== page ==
BALANCED BUDGET AMENDMENT: It will take several weeks to debate the BBA, with Sen. Robert Byrd [D-WV] making the best arguments against it. Dole is in favor of it on the grounds that 80% of the American people favor it in the opinion polls. I’m happy to have the issue alive, but oppose the idea of actually amending the Constitution, believing the American people merely want the question seriously addressed. Byrd is correctly horrified at the idea of altering the nation’s organic charter for something as potentially mischievous as the BBA. He will make sure its problems are developed to a depth that was not possible in the House, which whisked it through on Newt’s Contract. I believe the American people are smart enough, in aggregate, to send to Washington a contingent of representatives that will tax and spend in roughly the required amounts. The BBA is rooted in the Country Club GOP idea that the people are too stupid to understand that they should not elect Democrats, who “spend like drunken sailors.” To those Senators who ask, my advice is that if they can’t make up their minds whether the electorate is smart or stupid: Vote for the BBA and send it to the states, 37 of which will have to approve it. Quite a few Republicans who thought the voters dumb prior to November 8 are now wondering if maybe they are really smart, having elected a GOP Congress. If you saw Byrd of West Virginia on Meet the Press Sunday, prior to Dole, you can appreciate all the arguments against term limits that are now taking on greater weight. Like Dole, in Congress for 34 years, Byrd is a national treasure with his 37 years. He has an institutional memory, which he worries is in short supply on Capitol Hill. He is a wise man, as evidenced by his appreciation of the long run. It takes all kinds in a democracy. My guess is that in the next several weeks Byrd’s arguments will prevail and the BBA will go down by one vote, to spare the electorate the task of debating it in 50 states for the next few years, when there is much more important work to do.
LINE-ITEM VETO: Once again, we have a quick fix here, rooted in the Country Club GOP idea that the voters send dopes to Congress who are eager to loot the national treasury. Again, Bobby Byrd is absolutely correct in his argument that it will cause a fundamental shift in the balance of power between the executive and legislative branches. If it passes into law, it will shrink the influence of those members of Congress who represent the people at the bottom of the pile and increase the power of those who sit at the top. This means it will be more difficult in 1996 for the Republicans to win the White House, as the only choice the poor people have left is to elect a more liberal Democrat to the presidency -- one who will use his/her line-item-veto pen to strip out corporate socialism and strip in populism. I would emphatically vote against the line item veto if only because it dilutes the influence of black and Hispanic Americans, who at least have a shot at winning some crumbs for their people in Congress, and are pushed deeper into the plantation by having to satisfy the Master in the Big White House. More fundamentally, as a political scientist, I prefer to have 535 men and women make the 500,000 local and regional decisions that go into the federal budget, and have the one person in the Oval Office make the five or six big decisions each year that reflect the national interest. The line-item veto does not give the President too much power. He doesn’t have the time to make five or six big decisions, let alone 500,000. They will be made in the bureaucracy, by people not elected, but whose careers outside government will be enhanced if they veto the correct lines and leave the others.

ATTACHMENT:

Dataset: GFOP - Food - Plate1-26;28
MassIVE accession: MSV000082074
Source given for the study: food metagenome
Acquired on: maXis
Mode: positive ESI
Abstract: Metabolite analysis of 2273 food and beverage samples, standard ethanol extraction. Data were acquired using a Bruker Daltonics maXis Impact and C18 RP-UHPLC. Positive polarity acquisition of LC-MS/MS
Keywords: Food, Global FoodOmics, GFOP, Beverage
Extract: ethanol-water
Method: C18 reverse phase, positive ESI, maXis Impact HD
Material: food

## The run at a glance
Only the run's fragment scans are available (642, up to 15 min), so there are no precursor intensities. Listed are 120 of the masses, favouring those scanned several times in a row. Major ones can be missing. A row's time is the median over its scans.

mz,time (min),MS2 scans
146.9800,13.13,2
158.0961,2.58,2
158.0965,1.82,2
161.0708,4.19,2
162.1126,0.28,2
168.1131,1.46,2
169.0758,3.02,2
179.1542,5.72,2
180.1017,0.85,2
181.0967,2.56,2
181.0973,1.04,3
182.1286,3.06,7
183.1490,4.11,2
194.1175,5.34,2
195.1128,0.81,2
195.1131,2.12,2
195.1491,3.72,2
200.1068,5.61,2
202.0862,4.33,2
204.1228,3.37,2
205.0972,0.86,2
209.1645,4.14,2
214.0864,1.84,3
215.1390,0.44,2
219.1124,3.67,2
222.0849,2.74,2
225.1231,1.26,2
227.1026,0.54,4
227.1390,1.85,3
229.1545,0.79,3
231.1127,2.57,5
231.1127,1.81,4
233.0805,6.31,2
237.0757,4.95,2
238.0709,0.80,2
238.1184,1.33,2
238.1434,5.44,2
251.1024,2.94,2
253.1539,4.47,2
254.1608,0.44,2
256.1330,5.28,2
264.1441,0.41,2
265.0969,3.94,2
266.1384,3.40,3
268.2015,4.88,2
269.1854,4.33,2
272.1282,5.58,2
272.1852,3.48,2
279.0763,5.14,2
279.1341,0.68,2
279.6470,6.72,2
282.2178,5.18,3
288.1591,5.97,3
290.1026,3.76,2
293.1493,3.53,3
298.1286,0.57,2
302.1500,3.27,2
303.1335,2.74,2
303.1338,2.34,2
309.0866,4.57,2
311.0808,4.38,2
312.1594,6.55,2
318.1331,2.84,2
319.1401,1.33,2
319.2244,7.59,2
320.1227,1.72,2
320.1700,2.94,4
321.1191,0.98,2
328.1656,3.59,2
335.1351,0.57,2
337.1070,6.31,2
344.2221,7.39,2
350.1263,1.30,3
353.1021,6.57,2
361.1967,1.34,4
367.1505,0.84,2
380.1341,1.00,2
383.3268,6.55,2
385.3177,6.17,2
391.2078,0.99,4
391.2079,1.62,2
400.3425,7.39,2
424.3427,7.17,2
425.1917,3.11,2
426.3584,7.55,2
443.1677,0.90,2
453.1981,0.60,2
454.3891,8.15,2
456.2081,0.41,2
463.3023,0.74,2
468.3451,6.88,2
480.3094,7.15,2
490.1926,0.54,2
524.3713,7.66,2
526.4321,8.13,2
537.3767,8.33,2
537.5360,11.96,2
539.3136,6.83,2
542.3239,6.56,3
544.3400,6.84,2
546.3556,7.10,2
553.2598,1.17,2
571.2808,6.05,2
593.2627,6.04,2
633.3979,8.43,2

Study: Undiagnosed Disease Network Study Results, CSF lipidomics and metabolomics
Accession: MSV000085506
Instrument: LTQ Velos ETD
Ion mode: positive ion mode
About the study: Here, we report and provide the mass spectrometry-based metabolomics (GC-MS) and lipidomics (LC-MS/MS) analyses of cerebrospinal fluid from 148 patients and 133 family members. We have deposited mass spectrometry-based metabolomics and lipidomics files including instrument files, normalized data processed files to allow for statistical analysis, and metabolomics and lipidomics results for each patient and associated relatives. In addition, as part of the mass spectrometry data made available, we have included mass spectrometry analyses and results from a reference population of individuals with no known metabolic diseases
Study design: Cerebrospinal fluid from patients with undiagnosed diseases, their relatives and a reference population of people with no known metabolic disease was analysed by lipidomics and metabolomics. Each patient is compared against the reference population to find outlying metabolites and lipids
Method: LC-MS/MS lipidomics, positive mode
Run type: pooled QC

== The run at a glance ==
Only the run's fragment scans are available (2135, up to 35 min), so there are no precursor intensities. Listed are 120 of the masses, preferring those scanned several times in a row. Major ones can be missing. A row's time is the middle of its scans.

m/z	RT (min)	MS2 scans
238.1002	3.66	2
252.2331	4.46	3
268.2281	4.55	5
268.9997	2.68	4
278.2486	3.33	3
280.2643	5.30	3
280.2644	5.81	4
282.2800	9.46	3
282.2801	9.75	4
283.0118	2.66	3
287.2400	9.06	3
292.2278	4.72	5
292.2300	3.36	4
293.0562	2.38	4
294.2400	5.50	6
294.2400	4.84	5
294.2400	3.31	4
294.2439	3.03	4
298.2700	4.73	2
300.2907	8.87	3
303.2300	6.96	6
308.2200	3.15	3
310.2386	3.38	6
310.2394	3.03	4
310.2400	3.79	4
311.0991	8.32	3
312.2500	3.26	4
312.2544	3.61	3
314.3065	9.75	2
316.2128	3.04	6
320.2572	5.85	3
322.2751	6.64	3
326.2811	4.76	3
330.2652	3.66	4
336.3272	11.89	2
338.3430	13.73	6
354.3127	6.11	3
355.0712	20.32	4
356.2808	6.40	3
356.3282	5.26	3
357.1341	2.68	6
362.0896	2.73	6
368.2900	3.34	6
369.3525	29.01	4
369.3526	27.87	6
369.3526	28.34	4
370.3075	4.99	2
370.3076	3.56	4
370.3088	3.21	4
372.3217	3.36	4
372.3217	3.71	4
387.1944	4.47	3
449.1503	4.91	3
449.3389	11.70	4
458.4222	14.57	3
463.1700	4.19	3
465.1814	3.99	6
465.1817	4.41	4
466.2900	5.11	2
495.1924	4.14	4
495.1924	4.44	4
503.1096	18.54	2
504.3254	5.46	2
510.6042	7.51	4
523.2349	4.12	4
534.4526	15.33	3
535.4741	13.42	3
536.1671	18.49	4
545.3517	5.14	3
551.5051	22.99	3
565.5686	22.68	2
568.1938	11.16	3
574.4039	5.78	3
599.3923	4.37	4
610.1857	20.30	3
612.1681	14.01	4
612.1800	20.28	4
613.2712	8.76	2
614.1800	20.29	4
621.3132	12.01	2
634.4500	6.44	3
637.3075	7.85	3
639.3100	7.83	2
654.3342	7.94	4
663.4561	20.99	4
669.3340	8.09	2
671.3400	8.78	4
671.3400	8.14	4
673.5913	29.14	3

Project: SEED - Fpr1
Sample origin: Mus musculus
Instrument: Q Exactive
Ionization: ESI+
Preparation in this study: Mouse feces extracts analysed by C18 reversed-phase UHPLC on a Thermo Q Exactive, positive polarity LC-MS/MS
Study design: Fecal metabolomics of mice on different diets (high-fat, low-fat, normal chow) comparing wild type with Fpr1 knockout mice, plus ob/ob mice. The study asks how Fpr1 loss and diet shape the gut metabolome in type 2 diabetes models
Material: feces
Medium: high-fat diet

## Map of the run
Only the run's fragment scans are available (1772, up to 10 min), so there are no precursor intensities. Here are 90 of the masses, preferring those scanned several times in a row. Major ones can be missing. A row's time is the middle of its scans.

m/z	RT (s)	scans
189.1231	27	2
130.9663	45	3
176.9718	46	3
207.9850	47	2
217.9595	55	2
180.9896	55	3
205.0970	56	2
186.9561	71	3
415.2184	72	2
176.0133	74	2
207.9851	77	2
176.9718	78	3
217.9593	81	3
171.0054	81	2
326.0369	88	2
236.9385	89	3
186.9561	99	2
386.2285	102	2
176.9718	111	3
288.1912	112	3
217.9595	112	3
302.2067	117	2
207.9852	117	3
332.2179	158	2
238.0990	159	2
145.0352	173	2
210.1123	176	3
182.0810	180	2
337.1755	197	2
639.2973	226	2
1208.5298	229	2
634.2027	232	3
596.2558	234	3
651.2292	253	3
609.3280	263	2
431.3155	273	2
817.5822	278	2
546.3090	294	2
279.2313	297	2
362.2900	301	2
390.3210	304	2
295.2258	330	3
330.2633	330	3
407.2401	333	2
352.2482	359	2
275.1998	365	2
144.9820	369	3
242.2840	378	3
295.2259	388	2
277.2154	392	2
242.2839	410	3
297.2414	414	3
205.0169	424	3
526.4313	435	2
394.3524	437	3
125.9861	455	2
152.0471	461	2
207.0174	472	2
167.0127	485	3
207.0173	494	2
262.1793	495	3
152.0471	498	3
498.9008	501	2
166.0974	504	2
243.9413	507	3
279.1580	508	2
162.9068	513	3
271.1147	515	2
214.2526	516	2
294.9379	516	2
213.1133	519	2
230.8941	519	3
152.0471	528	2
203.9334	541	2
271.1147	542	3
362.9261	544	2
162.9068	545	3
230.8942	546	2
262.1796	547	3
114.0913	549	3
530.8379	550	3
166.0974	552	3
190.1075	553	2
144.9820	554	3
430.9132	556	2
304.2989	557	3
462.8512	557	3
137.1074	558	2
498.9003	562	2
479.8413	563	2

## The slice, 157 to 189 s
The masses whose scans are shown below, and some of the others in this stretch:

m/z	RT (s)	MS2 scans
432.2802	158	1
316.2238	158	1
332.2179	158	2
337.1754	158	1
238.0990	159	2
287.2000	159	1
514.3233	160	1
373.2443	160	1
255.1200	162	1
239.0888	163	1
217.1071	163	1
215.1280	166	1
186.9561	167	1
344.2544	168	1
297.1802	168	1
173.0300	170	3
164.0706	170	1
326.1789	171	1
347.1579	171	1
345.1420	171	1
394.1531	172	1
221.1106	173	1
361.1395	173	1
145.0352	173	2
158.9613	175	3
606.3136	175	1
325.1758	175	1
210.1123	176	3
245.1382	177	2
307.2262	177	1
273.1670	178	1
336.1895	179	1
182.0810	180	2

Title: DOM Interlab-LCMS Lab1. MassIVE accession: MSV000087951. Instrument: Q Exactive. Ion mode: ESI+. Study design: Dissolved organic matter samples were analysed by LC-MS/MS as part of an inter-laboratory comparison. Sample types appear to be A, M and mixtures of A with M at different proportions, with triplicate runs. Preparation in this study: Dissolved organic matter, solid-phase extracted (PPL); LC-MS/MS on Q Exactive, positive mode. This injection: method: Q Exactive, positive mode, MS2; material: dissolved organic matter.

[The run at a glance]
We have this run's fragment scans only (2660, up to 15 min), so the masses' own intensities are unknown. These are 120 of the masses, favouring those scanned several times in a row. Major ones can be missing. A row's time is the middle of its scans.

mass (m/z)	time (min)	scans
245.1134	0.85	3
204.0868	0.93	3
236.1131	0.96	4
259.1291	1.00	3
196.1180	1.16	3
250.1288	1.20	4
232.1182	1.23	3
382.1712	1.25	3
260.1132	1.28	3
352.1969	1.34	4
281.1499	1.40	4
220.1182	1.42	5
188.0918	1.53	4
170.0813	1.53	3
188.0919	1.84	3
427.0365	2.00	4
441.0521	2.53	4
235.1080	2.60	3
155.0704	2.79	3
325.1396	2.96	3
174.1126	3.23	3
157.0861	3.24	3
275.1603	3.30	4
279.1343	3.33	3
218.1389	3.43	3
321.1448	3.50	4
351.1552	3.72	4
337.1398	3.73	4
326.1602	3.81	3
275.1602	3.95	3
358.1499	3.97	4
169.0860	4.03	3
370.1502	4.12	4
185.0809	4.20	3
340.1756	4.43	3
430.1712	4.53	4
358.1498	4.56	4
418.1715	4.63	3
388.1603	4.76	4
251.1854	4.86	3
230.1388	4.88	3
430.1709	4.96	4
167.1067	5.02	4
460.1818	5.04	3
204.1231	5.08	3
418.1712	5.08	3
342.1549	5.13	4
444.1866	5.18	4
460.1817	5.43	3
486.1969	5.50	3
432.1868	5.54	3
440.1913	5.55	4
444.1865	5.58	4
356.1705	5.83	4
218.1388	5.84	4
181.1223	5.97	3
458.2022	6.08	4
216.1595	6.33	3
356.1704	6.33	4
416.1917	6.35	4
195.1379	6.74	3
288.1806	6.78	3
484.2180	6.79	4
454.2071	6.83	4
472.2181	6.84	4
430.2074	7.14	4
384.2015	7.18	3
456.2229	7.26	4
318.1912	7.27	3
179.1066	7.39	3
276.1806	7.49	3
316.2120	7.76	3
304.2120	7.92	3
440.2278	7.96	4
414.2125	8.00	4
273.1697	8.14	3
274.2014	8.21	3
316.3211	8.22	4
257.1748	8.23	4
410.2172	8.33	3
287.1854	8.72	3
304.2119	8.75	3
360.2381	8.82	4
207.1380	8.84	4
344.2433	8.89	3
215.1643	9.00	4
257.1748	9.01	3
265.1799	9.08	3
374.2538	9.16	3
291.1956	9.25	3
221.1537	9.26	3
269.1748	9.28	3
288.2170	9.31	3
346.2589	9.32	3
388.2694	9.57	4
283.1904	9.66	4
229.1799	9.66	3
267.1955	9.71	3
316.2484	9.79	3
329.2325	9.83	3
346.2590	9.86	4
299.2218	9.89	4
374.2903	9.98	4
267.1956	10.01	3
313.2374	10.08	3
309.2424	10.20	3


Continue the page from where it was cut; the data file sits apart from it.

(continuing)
CAPGAINS/MINWAGE DEAL: The idea is now definitely in play. On the Capital Gang Saturday night Sen. Bill Bradley [D-NJ] was asked by Bob Novak if he would go for a swap -- capgains for the GOP, a $5 minimum wage for the Democrats. He brushed off the deal with the line that the Republicans wouldn’t go for it because they wanted to win on both. On Meet the Press, Novak asked Dole about a swap, and Dole said it sounded like it might be a good deal to him. House Majority Leader Dick Armey says it would happen over his lifeless form, but he may not have thought of it in these terms. If I were Armey, I would block it only if I could not get retroactive indexation, which goes beyond the Contract With America. In any event, now that the idea is in play, we can begin to see its potential. I will be testifying February 15 before the full Senate Finance Committee on capital gains. I will be testifying this Friday at 1 p.m. on Mexico, before the full House Banking Committee.